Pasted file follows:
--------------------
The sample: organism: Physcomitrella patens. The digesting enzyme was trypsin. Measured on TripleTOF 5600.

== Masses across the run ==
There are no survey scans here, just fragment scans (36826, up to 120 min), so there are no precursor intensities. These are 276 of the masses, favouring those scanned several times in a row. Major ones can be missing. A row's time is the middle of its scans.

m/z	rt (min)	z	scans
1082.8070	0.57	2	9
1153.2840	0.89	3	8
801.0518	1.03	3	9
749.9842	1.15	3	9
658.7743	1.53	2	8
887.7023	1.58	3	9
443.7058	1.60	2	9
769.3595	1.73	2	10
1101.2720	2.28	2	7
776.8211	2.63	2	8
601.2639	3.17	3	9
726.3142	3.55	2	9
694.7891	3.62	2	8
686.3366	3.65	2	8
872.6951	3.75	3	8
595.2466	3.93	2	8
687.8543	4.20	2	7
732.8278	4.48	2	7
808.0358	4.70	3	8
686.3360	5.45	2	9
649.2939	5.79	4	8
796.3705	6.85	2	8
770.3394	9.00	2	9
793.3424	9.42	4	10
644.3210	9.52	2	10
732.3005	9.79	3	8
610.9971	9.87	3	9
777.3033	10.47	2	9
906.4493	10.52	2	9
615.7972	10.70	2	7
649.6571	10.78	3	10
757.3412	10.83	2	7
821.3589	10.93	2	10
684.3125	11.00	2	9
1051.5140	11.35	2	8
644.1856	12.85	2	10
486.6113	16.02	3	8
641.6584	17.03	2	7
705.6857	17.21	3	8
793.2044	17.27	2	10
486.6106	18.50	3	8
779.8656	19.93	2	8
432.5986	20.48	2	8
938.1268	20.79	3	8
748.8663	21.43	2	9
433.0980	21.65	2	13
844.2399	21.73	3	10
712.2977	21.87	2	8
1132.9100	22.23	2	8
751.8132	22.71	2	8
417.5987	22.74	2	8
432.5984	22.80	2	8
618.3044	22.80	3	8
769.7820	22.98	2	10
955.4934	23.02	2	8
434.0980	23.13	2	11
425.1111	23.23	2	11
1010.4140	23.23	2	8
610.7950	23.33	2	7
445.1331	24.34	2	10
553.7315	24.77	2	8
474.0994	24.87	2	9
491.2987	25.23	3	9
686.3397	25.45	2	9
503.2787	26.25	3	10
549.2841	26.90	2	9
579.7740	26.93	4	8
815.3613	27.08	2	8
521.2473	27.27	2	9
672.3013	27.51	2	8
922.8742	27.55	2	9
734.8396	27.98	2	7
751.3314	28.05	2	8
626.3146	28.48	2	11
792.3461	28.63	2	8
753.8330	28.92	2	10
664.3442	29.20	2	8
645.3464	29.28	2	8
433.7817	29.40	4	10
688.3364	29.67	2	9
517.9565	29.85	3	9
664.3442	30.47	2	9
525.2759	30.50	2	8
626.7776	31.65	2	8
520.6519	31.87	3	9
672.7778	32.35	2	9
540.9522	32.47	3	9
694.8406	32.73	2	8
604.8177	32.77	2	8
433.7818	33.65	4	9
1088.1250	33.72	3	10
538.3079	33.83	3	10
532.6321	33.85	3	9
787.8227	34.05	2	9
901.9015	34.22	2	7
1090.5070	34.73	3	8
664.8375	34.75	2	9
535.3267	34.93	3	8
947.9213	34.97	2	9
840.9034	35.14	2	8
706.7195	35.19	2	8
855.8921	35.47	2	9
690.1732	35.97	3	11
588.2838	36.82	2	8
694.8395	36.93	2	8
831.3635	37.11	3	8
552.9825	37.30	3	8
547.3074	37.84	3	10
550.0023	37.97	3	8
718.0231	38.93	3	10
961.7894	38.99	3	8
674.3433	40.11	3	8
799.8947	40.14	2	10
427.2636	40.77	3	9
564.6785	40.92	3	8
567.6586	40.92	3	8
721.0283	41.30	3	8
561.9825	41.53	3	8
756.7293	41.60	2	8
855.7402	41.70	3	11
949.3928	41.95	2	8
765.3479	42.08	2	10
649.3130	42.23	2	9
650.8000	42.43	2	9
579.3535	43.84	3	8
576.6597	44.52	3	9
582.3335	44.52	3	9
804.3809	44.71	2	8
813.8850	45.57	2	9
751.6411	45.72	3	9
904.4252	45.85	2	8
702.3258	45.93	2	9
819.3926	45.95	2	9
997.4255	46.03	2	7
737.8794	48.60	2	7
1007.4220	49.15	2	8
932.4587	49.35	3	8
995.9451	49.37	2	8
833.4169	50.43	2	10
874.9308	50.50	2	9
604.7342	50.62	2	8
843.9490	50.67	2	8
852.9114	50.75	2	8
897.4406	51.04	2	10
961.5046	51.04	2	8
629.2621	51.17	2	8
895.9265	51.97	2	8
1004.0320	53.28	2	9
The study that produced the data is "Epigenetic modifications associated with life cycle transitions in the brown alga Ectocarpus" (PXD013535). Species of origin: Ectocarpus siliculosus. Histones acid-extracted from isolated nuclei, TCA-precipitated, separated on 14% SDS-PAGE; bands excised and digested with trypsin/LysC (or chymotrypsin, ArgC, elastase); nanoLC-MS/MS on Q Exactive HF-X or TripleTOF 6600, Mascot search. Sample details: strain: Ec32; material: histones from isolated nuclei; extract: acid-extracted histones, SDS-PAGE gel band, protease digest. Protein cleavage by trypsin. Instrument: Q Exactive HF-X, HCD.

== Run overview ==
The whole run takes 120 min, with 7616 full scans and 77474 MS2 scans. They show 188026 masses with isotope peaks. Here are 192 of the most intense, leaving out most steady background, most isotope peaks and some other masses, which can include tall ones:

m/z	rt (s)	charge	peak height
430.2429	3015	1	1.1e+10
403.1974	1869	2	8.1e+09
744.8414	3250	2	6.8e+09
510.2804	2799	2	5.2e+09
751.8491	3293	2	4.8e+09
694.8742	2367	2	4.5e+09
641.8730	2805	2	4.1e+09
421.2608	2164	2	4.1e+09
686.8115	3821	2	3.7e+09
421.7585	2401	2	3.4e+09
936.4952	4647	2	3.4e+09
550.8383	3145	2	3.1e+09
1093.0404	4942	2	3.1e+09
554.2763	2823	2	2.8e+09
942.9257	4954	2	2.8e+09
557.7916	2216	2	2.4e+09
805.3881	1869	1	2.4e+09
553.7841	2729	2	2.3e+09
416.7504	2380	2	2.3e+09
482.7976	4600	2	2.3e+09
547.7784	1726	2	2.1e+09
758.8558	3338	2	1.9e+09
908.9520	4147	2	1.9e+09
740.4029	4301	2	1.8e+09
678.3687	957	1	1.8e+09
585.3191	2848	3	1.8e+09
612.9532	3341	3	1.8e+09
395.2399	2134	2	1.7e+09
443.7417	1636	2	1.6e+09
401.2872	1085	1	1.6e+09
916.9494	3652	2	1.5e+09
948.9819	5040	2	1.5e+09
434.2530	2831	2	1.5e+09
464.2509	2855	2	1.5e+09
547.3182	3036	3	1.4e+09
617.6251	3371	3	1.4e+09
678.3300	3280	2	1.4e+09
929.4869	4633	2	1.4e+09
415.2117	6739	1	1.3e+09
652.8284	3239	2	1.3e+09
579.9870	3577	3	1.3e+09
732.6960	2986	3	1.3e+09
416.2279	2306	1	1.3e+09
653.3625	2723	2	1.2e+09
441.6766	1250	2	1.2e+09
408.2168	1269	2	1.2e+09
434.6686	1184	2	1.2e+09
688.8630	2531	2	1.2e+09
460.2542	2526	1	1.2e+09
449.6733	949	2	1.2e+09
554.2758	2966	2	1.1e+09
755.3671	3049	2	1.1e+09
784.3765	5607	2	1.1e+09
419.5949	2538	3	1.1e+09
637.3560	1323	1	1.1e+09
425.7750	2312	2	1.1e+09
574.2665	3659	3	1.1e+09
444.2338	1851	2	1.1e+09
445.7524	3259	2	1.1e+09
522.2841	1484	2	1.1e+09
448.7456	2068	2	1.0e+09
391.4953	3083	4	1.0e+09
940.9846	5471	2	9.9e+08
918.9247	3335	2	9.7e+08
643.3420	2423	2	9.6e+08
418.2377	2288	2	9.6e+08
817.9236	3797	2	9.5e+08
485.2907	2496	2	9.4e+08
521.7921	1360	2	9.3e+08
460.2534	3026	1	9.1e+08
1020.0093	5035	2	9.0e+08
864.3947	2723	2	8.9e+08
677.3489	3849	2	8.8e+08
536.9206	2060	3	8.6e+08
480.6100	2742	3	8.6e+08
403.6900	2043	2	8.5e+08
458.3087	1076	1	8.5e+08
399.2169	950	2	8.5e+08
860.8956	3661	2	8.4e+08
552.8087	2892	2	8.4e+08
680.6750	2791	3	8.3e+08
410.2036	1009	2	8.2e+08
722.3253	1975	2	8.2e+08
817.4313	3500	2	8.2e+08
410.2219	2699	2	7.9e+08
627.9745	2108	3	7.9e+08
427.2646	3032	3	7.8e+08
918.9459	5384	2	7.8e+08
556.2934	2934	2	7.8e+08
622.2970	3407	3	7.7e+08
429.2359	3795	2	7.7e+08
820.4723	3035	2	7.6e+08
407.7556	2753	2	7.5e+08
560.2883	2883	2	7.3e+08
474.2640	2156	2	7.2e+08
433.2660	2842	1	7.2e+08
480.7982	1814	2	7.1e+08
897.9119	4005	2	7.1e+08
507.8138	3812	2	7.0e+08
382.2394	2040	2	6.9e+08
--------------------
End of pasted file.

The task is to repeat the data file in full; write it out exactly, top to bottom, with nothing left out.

The sample: organism: Physcomitrella patens. The digesting enzyme was trypsin. Measured on TripleTOF 5600.

== Masses across the run ==
There are no survey scans here, just fragment scans (36826, up to 120 min), so there are no precursor intensities. These are 276 of the masses, favouring those scanned several times in a row. Major ones can be missing. A row's time is the middle of its scans.

m/z	rt (min)	z	scans
1082.8070	0.57	2	9
1153.2840	0.89	3	8
801.0518	1.03	3	9
749.9842	1.15	3	9
658.7743	1.53	2	8
887.7023	1.58	3	9
443.7058	1.60	2	9
769.3595	1.73	2	10
1101.2720	2.28	2	7
776.8211	2.63	2	8
601.2639	3.17	3	9
726.3142	3.55	2	9
694.7891	3.62	2	8
686.3366	3.65	2	8
872.6951	3.75	3	8
595.2466	3.93	2	8
687.8543	4.20	2	7
732.8278	4.48	2	7
808.0358	4.70	3	8
686.3360	5.45	2	9
649.2939	5.79	4	8
796.3705	6.85	2	8
770.3394	9.00	2	9
793.3424	9.42	4	10
644.3210	9.52	2	10
732.3005	9.79	3	8
610.9971	9.87	3	9
777.3033	10.47	2	9
906.4493	10.52	2	9
615.7972	10.70	2	7
649.6571	10.78	3	10
757.3412	10.83	2	7
821.3589	10.93	2	10
684.3125	11.00	2	9
1051.5140	11.35	2	8
644.1856	12.85	2	10
486.6113	16.02	3	8
641.6584	17.03	2	7
705.6857	17.21	3	8
793.2044	17.27	2	10
486.6106	18.50	3	8
779.8656	19.93	2	8
432.5986	20.48	2	8
938.1268	20.79	3	8
748.8663	21.43	2	9
433.0980	21.65	2	13
844.2399	21.73	3	10
712.2977	21.87	2	8
1132.9100	22.23	2	8
751.8132	22.71	2	8
417.5987	22.74	2	8
432.5984	22.80	2	8
618.3044	22.80	3	8
769.7820	22.98	2	10
955.4934	23.02	2	8
434.0980	23.13	2	11
425.1111	23.23	2	11
1010.4140	23.23	2	8
610.7950	23.33	2	7
445.1331	24.34	2	10
553.7315	24.77	2	8
474.0994	24.87	2	9
491.2987	25.23	3	9
686.3397	25.45	2	9
503.2787	26.25	3	10
549.2841	26.90	2	9
579.7740	26.93	4	8
815.3613	27.08	2	8
521.2473	27.27	2	9
672.3013	27.51	2	8
922.8742	27.55	2	9
734.8396	27.98	2	7
751.3314	28.05	2	8
626.3146	28.48	2	11
792.3461	28.63	2	8
753.8330	28.92	2	10
664.3442	29.20	2	8
645.3464	29.28	2	8
433.7817	29.40	4	10
688.3364	29.67	2	9
517.9565	29.85	3	9
664.3442	30.47	2	9
525.2759	30.50	2	8
626.7776	31.65	2	8
520.6519	31.87	3	9
672.7778	32.35	2	9
540.9522	32.47	3	9
694.8406	32.73	2	8
604.8177	32.77	2	8
433.7818	33.65	4	9
1088.1250	33.72	3	10
538.3079	33.83	3	10
532.6321	33.85	3	9
787.8227	34.05	2	9
901.9015	34.22	2	7
1090.5070	34.73	3	8
664.8375	34.75	2	9
535.3267	34.93	3	8
947.9213	34.97	2	9
840.9034	35.14	2	8
706.7195	35.19	2	8
855.8921	35.47	2	9
690.1732	35.97	3	11
588.2838	36.82	2	8
694.8395	36.93	2	8
831.3635	37.11	3	8
552.9825	37.30	3	8
547.3074	37.84	3	10
550.0023	37.97	3	8
718.0231	38.93	3	10
961.7894	38.99	3	8
674.3433	40.11	3	8
799.8947	40.14	2	10
427.2636	40.77	3	9
564.6785	40.92	3	8
567.6586	40.92	3	8
721.0283	41.30	3	8
561.9825	41.53	3	8
756.7293	41.60	2	8
855.7402	41.70	3	11
949.3928	41.95	2	8
765.3479	42.08	2	10
649.3130	42.23	2	9
650.8000	42.43	2	9
579.3535	43.84	3	8
576.6597	44.52	3	9
582.3335	44.52	3	9
804.3809	44.71	2	8
813.8850	45.57	2	9
751.6411	45.72	3	9
904.4252	45.85	2	8
702.3258	45.93	2	9
819.3926	45.95	2	9
997.4255	46.03	2	7
737.8794	48.60	2	7
1007.4220	49.15	2	8
932.4587	49.35	3	8
995.9451	49.37	2	8
833.4169	50.43	2	10
874.9308	50.50	2	9
604.7342	50.62	2	8
843.9490	50.67	2	8
852.9114	50.75	2	8
897.4406	51.04	2	10
961.5046	51.04	2	8
629.2621	51.17	2	8
895.9265	51.97	2	8
1004.0320	53.28	2	9
The study that produced the data is "Epigenetic modifications associated with life cycle transitions in the brown alga Ectocarpus" (PXD013535). Species of origin: Ectocarpus siliculosus. Histones acid-extracted from isolated nuclei, TCA-precipitated, separated on 14% SDS-PAGE; bands excised and digested with trypsin/LysC (or chymotrypsin, ArgC, elastase); nanoLC-MS/MS on Q Exactive HF-X or TripleTOF 6600, Mascot search. Sample details: strain: Ec32; material: histones from isolated nuclei; extract: acid-extracted histones, SDS-PAGE gel band, protease digest. Protein cleavage by trypsin. Instrument: Q Exactive HF-X, HCD.

== Run overview ==
The whole run takes 120 min, with 7616 full scans and 77474 MS2 scans. They show 188026 masses with isotope peaks. Here are 192 of the most intense, leaving out most steady background, most isotope peaks and some other masses, which can include tall ones:

m/z	rt (s)	charge	peak height
430.2429	3015	1	1.1e+10
403.1974	1869	2	8.1e+09
744.8414	3250	2	6.8e+09
510.2804	2799	2	5.2e+09
751.8491	3293	2	4.8e+09
694.8742	2367	2	4.5e+09
641.8730	2805	2	4.1e+09
421.2608	2164	2	4.1e+09
686.8115	3821	2	3.7e+09
421.7585	2401	2	3.4e+09
936.4952	4647	2	3.4e+09
550.8383	3145	2	3.1e+09
1093.0404	4942	2	3.1e+09
554.2763	2823	2	2.8e+09
942.9257	4954	2	2.8e+09
557.7916	2216	2	2.4e+09
805.3881	1869	1	2.4e+09
553.7841	2729	2	2.3e+09
416.7504	2380	2	2.3e+09
482.7976	4600	2	2.3e+09
547.7784	1726	2	2.1e+09
758.8558	3338	2	1.9e+09
908.9520	4147	2	1.9e+09
740.4029	4301	2	1.8e+09
678.3687	957	1	1.8e+09
585.3191	2848	3	1.8e+09
612.9532	3341	3	1.8e+09
395.2399	2134	2	1.7e+09
443.7417	1636	2	1.6e+09
401.2872	1085	1	1.6e+09
916.9494	3652	2	1.5e+09
948.9819	5040	2	1.5e+09
434.2530	2831	2	1.5e+09
464.2509	2855	2	1.5e+09
547.3182	3036	3	1.4e+09
617.6251	3371	3	1.4e+09
678.3300	3280	2	1.4e+09
929.4869	4633	2	1.4e+09
415.2117	6739	1	1.3e+09
652.8284	3239	2	1.3e+09
579.9870	3577	3	1.3e+09
732.6960	2986	3	1.3e+09
416.2279	2306	1	1.3e+09
653.3625	2723	2	1.2e+09
441.6766	1250	2	1.2e+09
408.2168	1269	2	1.2e+09
434.6686	1184	2	1.2e+09
688.8630	2531	2	1.2e+09
460.2542	2526	1	1.2e+09
449.6733	949	2	1.2e+09
554.2758	2966	2	1.1e+09
755.3671	3049	2	1.1e+09
784.3765	5607	2	1.1e+09
419.5949	2538	3	1.1e+09
637.3560	1323	1	1.1e+09
425.7750	2312	2	1.1e+09
574.2665	3659	3	1.1e+09
444.2338	1851	2	1.1e+09
445.7524	3259	2	1.1e+09
522.2841	1484	2	1.1e+09
448.7456	2068	2	1.0e+09
391.4953	3083	4	1.0e+09
940.9846	5471	2	9.9e+08
918.9247	3335	2	9.7e+08
643.3420	2423	2	9.6e+08
418.2377	2288	2	9.6e+08
817.9236	3797	2	9.5e+08
485.2907	2496	2	9.4e+08
521.7921	1360	2	9.3e+08
460.2534	3026	1	9.1e+08
1020.0093	5035	2	9.0e+08
864.3947	2723	2	8.9e+08
677.3489	3849	2	8.8e+08
536.9206	2060	3	8.6e+08
480.6100	2742	3	8.6e+08
403.6900	2043	2	8.5e+08
458.3087	1076	1	8.5e+08
399.2169	950	2	8.5e+08
860.8956	3661	2	8.4e+08
552.8087	2892	2	8.4e+08
680.6750	2791	3	8.3e+08
410.2036	1009	2	8.2e+08
722.3253	1975	2	8.2e+08
817.4313	3500	2	8.2e+08
410.2219	2699	2	7.9e+08
627.9745	2108	3	7.9e+08
427.2646	3032	3	7.8e+08
918.9459	5384	2	7.8e+08
556.2934	2934	2	7.8e+08
622.2970	3407	3	7.7e+08
429.2359	3795	2	7.7e+08
820.4723	3035	2	7.6e+08
407.7556	2753	2	7.5e+08
560.2883	2883	2	7.3e+08
474.2640	2156	2	7.2e+08
433.2660	2842	1	7.2e+08
480.7982	1814	2	7.1e+08
897.9119	4005	2	7.1e+08
507.8138	3812	2	7.0e+08
382.2394	2040	2	6.9e+08